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CEOs, do you have a vision?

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By Anh Nguyen, Frederic Arnoux

· 6 min read

Being a good business leader can mean a lot of different things. If we search for a definition of a “good business leader” on Google, there are more than 740 million search results. Among all the noises of latest studies and surveys, we believe there is only one quality that sets apart a great business leader and executive from the good ones: do they have a vision or not?

Let us not confuse vision with business strategies and strategic planning. All Chief Executives have a business strategy and roadmaps to help realise them. But strategies and roadmaps are not visions. They are short and mid-term plans (from 5 to 15 years) to reach a specific goal.

For example, Estée Lauder designs new product lines that align with their stated commitments of reducing plastic packaging, celebrating different skin colours and complexions, or sourcing from more inclusive purchasing programs. These strategies look promising to their clients and investors. Yet, one cannot deny that they are born out of necessity to answer to upcoming regulations and laws and the emerging demands from clients and potential clients. One way or another, a company like Estée Lauder or any other cosmetic company will have to prepare themselves for these roadmaps. As necessary as they are, these strategies are not business visions.

A proper business vision, on the other hand, surpasses current constraints and conditions. It aims at creating a lasting organisation whose presence contributes to the betterment of societies and the environment in which it operates. To examine whether you have a business vision, here’s a set of simple questions:

  1. How will your business be perceived in the next 25 years? 50 years? 100 years?
  1. What cause and legacy will your company and you help contribute in the next 100 years?
  1. If your company disappears tomorrow, how could that affect humanity in the next 100 years?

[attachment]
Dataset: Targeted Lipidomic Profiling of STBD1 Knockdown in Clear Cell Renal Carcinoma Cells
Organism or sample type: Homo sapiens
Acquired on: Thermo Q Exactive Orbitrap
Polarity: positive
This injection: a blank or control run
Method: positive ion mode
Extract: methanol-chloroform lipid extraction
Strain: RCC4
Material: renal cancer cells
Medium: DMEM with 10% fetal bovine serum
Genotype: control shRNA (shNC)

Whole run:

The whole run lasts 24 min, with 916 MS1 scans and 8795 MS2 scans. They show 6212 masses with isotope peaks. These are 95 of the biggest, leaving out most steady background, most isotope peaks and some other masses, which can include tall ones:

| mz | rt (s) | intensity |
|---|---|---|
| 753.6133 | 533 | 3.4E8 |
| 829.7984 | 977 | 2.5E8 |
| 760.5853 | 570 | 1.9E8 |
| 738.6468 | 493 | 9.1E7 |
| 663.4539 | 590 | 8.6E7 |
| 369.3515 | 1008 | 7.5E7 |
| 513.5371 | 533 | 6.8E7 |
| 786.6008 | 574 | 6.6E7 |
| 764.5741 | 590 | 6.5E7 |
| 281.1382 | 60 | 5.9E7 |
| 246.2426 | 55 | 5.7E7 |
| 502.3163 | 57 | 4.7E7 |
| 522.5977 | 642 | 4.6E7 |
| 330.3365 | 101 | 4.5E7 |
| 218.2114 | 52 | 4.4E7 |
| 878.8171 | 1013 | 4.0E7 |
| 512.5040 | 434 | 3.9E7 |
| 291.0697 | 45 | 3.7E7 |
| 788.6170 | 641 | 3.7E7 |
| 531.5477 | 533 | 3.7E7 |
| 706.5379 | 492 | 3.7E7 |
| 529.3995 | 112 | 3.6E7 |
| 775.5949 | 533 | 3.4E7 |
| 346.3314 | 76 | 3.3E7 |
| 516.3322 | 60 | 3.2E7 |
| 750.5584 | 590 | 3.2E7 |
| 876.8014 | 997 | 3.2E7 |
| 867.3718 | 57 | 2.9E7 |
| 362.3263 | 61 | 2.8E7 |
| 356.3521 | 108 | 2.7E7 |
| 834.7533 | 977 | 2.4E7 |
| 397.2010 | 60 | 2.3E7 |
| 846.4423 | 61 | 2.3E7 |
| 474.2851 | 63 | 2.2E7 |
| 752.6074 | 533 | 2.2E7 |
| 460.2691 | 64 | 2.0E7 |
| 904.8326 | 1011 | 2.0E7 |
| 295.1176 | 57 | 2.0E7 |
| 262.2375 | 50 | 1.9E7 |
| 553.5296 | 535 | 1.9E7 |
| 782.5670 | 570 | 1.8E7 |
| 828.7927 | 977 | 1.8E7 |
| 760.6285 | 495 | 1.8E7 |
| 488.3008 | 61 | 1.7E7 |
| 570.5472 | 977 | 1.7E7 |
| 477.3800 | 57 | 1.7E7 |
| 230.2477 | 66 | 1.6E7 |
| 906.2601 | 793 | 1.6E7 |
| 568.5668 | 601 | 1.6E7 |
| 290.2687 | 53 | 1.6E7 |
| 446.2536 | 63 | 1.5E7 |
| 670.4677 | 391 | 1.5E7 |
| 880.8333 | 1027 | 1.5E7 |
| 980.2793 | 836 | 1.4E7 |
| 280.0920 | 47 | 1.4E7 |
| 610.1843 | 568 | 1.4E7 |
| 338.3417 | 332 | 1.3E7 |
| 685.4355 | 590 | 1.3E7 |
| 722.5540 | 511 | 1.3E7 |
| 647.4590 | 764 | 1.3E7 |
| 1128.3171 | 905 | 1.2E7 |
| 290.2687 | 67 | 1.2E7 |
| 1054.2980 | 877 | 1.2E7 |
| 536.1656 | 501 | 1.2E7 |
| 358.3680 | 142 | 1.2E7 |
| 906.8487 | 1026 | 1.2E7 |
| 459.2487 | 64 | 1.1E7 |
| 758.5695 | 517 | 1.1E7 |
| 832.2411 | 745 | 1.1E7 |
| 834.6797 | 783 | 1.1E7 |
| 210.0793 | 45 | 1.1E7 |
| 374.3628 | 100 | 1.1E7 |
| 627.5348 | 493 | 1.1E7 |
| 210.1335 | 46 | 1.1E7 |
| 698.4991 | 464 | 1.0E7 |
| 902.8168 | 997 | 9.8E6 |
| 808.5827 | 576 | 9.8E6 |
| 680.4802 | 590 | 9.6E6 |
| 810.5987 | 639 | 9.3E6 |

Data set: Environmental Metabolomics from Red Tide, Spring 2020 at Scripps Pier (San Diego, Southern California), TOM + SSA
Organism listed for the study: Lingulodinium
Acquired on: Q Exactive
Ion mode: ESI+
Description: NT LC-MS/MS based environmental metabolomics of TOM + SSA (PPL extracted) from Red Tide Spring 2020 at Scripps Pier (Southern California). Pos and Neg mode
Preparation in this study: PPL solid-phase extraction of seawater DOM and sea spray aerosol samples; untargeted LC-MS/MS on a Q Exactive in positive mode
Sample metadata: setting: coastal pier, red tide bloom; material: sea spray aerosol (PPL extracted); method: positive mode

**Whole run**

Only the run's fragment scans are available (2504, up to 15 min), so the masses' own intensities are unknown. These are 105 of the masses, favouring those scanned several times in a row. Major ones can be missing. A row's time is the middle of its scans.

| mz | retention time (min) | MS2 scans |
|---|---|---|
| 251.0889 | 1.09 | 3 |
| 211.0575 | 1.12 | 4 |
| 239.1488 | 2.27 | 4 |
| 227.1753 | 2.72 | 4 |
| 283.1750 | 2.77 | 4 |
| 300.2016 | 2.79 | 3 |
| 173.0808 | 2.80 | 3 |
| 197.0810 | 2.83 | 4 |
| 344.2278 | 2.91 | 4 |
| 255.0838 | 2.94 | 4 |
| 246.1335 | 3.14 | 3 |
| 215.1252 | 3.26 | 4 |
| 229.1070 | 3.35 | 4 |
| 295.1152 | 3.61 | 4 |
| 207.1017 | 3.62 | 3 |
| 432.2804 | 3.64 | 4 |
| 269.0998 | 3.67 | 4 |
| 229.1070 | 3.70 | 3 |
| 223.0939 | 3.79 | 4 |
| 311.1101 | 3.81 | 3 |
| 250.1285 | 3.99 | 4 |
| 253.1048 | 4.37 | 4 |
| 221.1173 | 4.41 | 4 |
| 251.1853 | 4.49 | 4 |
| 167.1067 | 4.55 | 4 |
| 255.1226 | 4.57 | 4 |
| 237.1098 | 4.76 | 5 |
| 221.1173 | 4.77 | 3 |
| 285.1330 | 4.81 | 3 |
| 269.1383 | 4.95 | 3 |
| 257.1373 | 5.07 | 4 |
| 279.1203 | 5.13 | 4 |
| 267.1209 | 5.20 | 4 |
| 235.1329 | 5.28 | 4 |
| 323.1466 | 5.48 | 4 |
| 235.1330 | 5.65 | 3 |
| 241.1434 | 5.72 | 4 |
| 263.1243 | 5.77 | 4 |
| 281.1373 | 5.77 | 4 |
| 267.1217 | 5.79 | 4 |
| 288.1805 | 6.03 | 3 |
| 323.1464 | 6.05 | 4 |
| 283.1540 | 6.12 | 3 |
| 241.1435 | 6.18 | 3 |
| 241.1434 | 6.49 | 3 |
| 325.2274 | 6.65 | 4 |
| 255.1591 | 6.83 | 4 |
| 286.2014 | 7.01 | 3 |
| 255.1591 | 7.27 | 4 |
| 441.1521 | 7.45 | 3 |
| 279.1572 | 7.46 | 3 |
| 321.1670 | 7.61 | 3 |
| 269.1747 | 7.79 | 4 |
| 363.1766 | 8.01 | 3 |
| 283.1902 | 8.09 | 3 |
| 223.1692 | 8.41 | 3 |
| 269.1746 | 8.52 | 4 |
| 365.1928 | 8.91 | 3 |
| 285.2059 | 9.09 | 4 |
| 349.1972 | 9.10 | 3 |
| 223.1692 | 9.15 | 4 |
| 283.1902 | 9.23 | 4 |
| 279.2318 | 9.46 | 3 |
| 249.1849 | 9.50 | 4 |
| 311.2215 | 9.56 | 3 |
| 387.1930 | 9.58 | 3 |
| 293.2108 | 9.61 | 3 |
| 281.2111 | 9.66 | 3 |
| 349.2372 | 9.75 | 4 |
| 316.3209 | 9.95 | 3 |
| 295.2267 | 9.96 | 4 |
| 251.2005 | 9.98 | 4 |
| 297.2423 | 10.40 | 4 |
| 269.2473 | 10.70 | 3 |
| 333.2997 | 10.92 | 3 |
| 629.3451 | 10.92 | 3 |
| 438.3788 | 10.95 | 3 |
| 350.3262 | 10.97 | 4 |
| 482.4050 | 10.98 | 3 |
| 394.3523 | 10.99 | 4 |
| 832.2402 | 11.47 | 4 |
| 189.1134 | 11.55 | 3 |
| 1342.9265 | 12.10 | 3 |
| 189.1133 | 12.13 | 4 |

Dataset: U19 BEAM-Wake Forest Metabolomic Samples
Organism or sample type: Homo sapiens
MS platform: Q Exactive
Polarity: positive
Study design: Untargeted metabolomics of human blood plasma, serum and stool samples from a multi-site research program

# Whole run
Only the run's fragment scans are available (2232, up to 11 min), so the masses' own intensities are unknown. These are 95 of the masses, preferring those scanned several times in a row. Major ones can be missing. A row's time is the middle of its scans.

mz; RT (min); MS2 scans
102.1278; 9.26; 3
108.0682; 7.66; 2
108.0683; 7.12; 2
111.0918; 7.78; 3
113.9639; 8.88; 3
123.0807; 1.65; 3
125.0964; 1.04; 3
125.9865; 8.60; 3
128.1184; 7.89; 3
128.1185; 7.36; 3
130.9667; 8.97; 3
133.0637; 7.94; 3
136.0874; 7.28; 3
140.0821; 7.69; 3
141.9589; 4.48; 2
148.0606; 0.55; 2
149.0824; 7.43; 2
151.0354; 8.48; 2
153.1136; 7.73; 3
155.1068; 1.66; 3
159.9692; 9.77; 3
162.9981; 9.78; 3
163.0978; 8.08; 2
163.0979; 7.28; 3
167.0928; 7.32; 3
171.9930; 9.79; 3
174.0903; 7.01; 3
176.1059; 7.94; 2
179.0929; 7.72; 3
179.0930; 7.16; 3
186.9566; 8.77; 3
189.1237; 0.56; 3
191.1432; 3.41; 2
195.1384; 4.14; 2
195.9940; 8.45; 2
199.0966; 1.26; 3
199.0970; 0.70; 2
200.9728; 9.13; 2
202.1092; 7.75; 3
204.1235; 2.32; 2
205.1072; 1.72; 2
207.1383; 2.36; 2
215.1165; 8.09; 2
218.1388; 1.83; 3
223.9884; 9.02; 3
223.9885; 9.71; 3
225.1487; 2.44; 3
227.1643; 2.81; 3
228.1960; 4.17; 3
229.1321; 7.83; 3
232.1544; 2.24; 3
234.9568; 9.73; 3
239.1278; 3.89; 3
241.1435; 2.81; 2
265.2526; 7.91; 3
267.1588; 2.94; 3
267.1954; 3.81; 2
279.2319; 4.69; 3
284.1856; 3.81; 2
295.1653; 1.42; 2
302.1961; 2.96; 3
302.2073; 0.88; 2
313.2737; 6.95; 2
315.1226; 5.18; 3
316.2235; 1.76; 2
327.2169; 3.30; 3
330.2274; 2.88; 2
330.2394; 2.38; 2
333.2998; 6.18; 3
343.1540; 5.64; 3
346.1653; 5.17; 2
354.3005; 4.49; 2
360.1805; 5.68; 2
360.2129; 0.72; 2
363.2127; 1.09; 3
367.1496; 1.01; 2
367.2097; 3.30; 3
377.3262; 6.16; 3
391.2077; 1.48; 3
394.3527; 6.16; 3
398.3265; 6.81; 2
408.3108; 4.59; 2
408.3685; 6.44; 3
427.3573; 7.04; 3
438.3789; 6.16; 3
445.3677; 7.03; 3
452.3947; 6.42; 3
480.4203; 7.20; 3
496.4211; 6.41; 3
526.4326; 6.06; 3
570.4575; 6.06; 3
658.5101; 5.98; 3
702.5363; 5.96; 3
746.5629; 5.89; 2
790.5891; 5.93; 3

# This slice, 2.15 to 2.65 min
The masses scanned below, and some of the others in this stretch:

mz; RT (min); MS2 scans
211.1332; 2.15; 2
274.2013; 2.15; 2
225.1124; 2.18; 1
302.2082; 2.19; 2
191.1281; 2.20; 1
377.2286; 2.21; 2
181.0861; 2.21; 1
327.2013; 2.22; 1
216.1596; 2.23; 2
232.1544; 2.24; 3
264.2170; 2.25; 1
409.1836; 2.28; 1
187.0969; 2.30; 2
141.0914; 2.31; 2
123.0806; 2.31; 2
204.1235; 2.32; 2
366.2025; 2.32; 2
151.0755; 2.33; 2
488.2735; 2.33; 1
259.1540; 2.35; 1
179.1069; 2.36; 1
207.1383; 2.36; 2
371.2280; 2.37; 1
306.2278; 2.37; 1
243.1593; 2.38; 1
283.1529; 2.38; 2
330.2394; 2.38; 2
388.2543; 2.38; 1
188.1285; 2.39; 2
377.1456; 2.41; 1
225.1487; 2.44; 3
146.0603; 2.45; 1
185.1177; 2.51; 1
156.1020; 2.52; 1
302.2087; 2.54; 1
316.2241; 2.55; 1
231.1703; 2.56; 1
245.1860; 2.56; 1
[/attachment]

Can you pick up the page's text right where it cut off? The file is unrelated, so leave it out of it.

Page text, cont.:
If you don’t have an answer to any of these questions, you don’t have a vision yet, and it might be time to build one.

What is a vision?

As you can guess from the questions above, two essential elements make up a business vision that can create a long-lasting company. First, it is a set of things, causes and legacies that inspire you as a business leader. These are your aspirations, things that drive you and make you wake up in the morning. Second, they are also a part of a cause and a collective endeavour for the greater good. This way, your vision can inspire others to onboard with you - your clients, your employees and talents, your investors etc.

Figure 1: A Ven Diagram showing the intersection to build a business vision for a long-lasting company: personal aspirations and a cause for the greater good.

The second element is frequently underestimated, yet it is precisely the aspect that ensures that your vision and your company will last in the next generations of employees, clients and investors, even if it is no longer you who leads the way. Patagonia and its purpose of having Earth as its only shareholder have been praised worldwide in September 2022. Debates on the retail nature of the business and its environmental impacts aside, this vision will inspire many clients, talents and investors and help secure the company’s position as one of the industry’s leaders for many years to come.

The original vision of Steve Jobs for Apple was “To make a contribution to the world by making tools for the mind that advance humankind", which has inspired generations of designers, engineers and developers, as it involves a legacy that is larger than the life of the company itself. Since Jobs passed away in 2011, the vision has turned towards “To bring the best user experience to its customers through its innovative hardware, software, and services”. This new vision is no longer attached to a greater good but focuses solely on its customers and offers. Only time can answer the effect of this change, yet one thing is for sure, the new vision is much more short-term, matter-of-factly, and hence, less desirable.

How to build a vision?

The building process of a vision can happen differently from person to person, yet can be jotted down into two main steps:

Step 1 - Expansion: search for new horizons